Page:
Understanding the influence of gender on children’s pretend play development
Through play and playful experiences young children engage and enhance aspects of their language, cognitive competence, social skills, emotional resilience and physical development. Research has supported the importance of play as an integral activity and measurement of children’s development. However, as they grow older, boys and girls differ not only in playmates but also in their preferred toys, games, and activities; play locations and play styles.
Children’s preferences about toys and activities are influenced by societal gender stereotypes that are often reinforced through cultural expectations/“norms”, media, advertising and more recently videogames and the internet. Boy play is often characterised as more noisy, physical, competitive and outdoor-based compared to their female peers. By having an understanding of the impacts of gender on play development, therapists can more effectively structure their play interventions to engage boys; as well as contribute to clinic, home and classroom environments that support their individual play skills and play with peers.
This workshop will provide participants with
- an overview of the neurological differences between genders
- an understanding of the gender impacts on toy and activity preference, engagement in different types of play (ie symbolic play, construction, rough-n-tumble, games), play location and socialisation
- an understanding of the benefits of “playful aggression” (ie mock fighting, chasing, wrestling, superhero play) on understanding and regulating social behaviour and emotional development.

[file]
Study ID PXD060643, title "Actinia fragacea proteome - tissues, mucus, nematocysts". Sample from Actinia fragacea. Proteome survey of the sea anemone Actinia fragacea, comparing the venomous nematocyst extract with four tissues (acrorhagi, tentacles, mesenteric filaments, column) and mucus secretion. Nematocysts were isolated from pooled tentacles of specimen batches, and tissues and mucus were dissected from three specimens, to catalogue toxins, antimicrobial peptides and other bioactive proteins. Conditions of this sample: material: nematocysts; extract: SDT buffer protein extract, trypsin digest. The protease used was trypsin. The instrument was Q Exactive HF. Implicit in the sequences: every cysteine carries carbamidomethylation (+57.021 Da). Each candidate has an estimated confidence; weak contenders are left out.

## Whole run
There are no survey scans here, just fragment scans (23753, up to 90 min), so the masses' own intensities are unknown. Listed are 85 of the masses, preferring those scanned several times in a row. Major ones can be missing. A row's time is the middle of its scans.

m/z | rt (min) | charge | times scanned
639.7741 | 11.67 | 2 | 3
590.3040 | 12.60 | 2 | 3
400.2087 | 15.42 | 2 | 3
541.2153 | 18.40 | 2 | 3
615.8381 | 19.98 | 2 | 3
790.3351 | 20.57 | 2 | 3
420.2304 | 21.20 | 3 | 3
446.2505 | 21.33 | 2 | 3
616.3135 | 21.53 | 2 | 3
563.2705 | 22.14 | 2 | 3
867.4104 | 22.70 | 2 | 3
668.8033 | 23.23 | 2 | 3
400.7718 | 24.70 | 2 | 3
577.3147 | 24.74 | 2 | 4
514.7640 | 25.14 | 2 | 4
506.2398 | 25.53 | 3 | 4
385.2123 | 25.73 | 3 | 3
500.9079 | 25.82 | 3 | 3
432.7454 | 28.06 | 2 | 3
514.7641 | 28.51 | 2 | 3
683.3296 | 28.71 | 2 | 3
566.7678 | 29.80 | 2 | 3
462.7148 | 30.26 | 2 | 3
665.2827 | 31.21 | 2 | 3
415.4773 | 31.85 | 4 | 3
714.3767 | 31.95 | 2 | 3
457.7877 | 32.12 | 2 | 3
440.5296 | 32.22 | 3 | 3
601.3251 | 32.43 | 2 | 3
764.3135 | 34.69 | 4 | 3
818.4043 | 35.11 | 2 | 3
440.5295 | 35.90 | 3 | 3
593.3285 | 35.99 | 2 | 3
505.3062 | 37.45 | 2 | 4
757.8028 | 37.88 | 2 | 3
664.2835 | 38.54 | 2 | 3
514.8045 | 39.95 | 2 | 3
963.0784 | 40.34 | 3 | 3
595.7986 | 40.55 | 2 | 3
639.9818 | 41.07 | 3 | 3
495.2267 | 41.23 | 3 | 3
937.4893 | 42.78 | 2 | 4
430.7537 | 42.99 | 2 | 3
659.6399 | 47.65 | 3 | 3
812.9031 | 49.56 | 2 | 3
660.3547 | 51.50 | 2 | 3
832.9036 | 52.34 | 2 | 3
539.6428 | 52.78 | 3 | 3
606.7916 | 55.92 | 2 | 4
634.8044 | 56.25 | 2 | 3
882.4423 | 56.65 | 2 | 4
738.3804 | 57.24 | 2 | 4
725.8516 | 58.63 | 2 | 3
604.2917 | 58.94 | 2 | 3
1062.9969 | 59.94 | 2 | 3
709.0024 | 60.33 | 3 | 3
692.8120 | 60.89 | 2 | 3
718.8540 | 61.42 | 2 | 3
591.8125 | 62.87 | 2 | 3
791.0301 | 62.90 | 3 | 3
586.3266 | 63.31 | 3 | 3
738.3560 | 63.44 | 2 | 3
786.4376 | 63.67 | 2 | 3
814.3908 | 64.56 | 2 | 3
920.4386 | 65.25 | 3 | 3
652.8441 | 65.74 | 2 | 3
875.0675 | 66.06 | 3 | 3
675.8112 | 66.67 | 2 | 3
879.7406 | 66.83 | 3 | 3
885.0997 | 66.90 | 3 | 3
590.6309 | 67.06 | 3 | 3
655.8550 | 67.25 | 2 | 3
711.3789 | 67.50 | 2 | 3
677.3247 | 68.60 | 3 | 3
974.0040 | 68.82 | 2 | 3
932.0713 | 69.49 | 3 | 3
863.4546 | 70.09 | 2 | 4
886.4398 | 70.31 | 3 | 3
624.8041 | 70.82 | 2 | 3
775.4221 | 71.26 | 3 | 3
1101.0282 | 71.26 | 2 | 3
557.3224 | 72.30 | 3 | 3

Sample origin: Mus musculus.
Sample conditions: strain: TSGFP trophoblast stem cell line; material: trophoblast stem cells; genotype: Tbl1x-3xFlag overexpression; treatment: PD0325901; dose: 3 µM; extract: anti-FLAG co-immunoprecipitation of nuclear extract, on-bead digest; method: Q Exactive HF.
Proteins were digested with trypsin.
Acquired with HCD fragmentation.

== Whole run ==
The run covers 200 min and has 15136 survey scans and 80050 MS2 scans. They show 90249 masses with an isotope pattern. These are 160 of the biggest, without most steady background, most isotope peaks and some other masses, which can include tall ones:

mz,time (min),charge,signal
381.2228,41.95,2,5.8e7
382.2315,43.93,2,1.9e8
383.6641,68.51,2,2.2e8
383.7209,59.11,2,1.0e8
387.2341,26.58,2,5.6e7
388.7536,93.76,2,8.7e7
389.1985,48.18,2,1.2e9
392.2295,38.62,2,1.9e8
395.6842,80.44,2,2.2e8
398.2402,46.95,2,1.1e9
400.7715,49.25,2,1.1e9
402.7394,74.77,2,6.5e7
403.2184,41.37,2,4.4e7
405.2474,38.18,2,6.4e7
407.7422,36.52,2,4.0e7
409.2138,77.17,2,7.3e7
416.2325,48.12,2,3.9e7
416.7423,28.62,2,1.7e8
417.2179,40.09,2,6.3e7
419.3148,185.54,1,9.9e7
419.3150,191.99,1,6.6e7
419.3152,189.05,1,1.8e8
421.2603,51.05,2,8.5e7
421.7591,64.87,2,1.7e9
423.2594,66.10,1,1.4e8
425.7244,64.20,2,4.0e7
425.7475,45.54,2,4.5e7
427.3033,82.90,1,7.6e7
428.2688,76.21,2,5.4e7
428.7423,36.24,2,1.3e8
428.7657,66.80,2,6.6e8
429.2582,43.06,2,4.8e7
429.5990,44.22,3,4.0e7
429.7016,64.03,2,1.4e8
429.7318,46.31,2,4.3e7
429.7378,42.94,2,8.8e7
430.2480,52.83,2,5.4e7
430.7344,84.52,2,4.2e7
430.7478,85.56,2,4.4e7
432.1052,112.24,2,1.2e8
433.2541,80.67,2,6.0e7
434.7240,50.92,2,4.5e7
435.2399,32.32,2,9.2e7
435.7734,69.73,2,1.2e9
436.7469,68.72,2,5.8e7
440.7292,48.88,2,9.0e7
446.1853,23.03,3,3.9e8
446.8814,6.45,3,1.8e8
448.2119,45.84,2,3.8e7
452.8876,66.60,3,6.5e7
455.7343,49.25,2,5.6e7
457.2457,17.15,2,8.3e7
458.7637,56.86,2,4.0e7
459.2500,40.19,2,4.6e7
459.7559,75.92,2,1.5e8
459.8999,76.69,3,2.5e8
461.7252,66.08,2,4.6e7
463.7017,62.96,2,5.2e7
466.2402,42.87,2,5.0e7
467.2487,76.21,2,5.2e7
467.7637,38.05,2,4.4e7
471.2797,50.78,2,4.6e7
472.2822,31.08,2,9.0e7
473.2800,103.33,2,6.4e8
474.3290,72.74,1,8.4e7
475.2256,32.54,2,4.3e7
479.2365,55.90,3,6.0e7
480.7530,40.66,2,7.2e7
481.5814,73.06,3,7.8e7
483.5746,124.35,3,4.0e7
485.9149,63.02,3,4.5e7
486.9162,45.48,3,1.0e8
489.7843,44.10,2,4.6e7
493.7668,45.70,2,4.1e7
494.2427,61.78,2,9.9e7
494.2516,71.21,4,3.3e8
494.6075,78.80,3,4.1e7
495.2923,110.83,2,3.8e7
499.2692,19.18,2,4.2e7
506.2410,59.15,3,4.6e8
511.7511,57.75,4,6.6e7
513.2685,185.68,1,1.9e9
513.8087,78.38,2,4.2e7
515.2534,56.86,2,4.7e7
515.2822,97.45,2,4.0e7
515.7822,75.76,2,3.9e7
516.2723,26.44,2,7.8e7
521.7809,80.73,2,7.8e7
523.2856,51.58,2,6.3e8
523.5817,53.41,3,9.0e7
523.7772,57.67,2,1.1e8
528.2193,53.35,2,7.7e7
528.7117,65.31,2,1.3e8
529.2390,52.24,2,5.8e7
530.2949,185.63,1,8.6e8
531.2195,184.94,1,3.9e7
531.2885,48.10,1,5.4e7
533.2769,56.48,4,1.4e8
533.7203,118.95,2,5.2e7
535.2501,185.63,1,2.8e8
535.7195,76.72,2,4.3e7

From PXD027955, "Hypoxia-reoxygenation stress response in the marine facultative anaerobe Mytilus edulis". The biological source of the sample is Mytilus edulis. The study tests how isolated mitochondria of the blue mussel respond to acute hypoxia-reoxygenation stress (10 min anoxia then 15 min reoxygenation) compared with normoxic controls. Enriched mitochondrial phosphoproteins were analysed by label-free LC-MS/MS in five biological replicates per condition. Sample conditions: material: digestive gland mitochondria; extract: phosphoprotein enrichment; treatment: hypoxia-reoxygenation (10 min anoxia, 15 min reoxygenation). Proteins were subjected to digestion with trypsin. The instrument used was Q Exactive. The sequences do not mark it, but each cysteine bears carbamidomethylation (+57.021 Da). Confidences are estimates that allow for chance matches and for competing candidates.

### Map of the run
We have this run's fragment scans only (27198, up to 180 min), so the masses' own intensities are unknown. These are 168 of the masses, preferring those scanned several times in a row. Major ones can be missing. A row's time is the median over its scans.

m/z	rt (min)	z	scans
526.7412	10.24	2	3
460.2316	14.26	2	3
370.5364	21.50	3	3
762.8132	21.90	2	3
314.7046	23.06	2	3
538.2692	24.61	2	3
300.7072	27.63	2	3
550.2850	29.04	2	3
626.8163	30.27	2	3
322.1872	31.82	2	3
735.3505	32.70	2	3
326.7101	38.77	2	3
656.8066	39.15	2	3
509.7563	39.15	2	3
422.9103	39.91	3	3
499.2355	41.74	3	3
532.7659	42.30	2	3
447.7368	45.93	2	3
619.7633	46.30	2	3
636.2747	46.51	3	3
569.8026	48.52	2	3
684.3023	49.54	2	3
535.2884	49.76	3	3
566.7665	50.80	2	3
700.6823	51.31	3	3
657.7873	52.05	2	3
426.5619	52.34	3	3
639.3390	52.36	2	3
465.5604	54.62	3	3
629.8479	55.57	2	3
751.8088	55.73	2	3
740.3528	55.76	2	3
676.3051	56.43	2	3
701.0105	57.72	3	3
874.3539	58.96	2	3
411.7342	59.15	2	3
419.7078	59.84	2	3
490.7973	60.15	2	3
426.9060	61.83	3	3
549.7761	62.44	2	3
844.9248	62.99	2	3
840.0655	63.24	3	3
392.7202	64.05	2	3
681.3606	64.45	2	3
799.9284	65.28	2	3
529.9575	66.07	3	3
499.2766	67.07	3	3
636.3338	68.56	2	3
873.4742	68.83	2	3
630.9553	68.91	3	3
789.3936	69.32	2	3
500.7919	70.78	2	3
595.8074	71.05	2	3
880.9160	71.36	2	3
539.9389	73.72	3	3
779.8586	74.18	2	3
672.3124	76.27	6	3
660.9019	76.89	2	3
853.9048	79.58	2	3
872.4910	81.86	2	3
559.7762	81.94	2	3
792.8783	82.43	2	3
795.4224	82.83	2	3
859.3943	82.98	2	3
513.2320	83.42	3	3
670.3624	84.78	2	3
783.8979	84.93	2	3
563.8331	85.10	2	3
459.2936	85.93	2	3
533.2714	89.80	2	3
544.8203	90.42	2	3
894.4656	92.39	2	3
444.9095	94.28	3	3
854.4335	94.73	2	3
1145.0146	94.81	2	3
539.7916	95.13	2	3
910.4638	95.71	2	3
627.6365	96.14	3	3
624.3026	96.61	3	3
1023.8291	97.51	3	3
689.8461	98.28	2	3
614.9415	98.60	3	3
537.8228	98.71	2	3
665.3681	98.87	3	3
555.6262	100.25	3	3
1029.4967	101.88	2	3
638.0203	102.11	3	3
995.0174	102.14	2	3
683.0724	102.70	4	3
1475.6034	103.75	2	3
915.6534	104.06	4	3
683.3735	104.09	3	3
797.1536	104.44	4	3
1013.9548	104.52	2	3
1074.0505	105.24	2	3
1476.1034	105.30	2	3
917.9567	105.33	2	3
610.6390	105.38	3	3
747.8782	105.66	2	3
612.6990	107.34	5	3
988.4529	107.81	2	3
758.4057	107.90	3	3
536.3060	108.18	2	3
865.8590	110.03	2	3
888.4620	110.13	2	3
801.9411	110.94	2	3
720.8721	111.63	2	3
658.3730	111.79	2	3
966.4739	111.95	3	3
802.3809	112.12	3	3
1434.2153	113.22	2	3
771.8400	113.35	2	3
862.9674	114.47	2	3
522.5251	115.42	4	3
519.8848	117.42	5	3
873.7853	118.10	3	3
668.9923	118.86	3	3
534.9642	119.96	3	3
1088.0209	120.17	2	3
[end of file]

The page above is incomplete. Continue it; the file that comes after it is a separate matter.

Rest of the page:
- An overview of some of the clinical considerations of gender when implementing pretend play assessment and interventions across the age continuum; and when engaging father’s in play.
This online module is suitable for occupational therapists/speech pathologist who have attended a Developing Pretend Play Skills in Children Assessment and intervention workshop; and consider pretend play skills intervention as part of their professional “tool kit” and are wanting to further enhance their knowledge and skills in this area. This workshop builds on previous workshops and it will be assumed that participants understand the development of pretend play and assess a child’s pretend play within their practice.
Participants will be expected to complete the workshop requirements via an integrated system of pre-reading material and interactive online presentations. Participants will be responsible for having access to the Internet for some or all of the workshop content.
- Pre-Reading/Workshop Manuals participants will be mailed a hard copy of the workshop manual which will include
- pre-reading to assist with refreshing knowledge with regard to the importance of play and assessing play
- presentation notes, covering the online presentation content as well as the case studies used in the interactive components of the presentation.
- On line presentation – using Zoom videoconferencing, participants will have the opportunity to link into a 3 hour presentation (with 30 min break mid-session). The session will include interactive components (ie group discussions, case studies and Q&A sessions) to assist with integrating participants newly acquired knowledge and skills.
About the Presenter
Emeritus Professor Karen Stagnitti graduated with a Bachelor degree in Occupational Therapy from the University of Queensland in 1977. Since this time she has mainly worked in early childhood intervention programs in community based settings as part of a multidisciplinary team. In 2003 she graduated from LaTrobe University with a Doctor of Philosophy. Her area of research is children’s play. Karen has written 6 books and has over 130 national and international papers and book chapters published. Her norm referenced standardised play assessment, the Child-Initiated Pretend Play Assessment 2, (revised manual and score sheets) was published in early 2020. She worked as Professor (Personal Chair) in the Occupational Science and Therapy program and taught into the Master of Child Play Therapy at Deakin University, Victoria until December 2018. She is now Emeritus Professor at Deakin University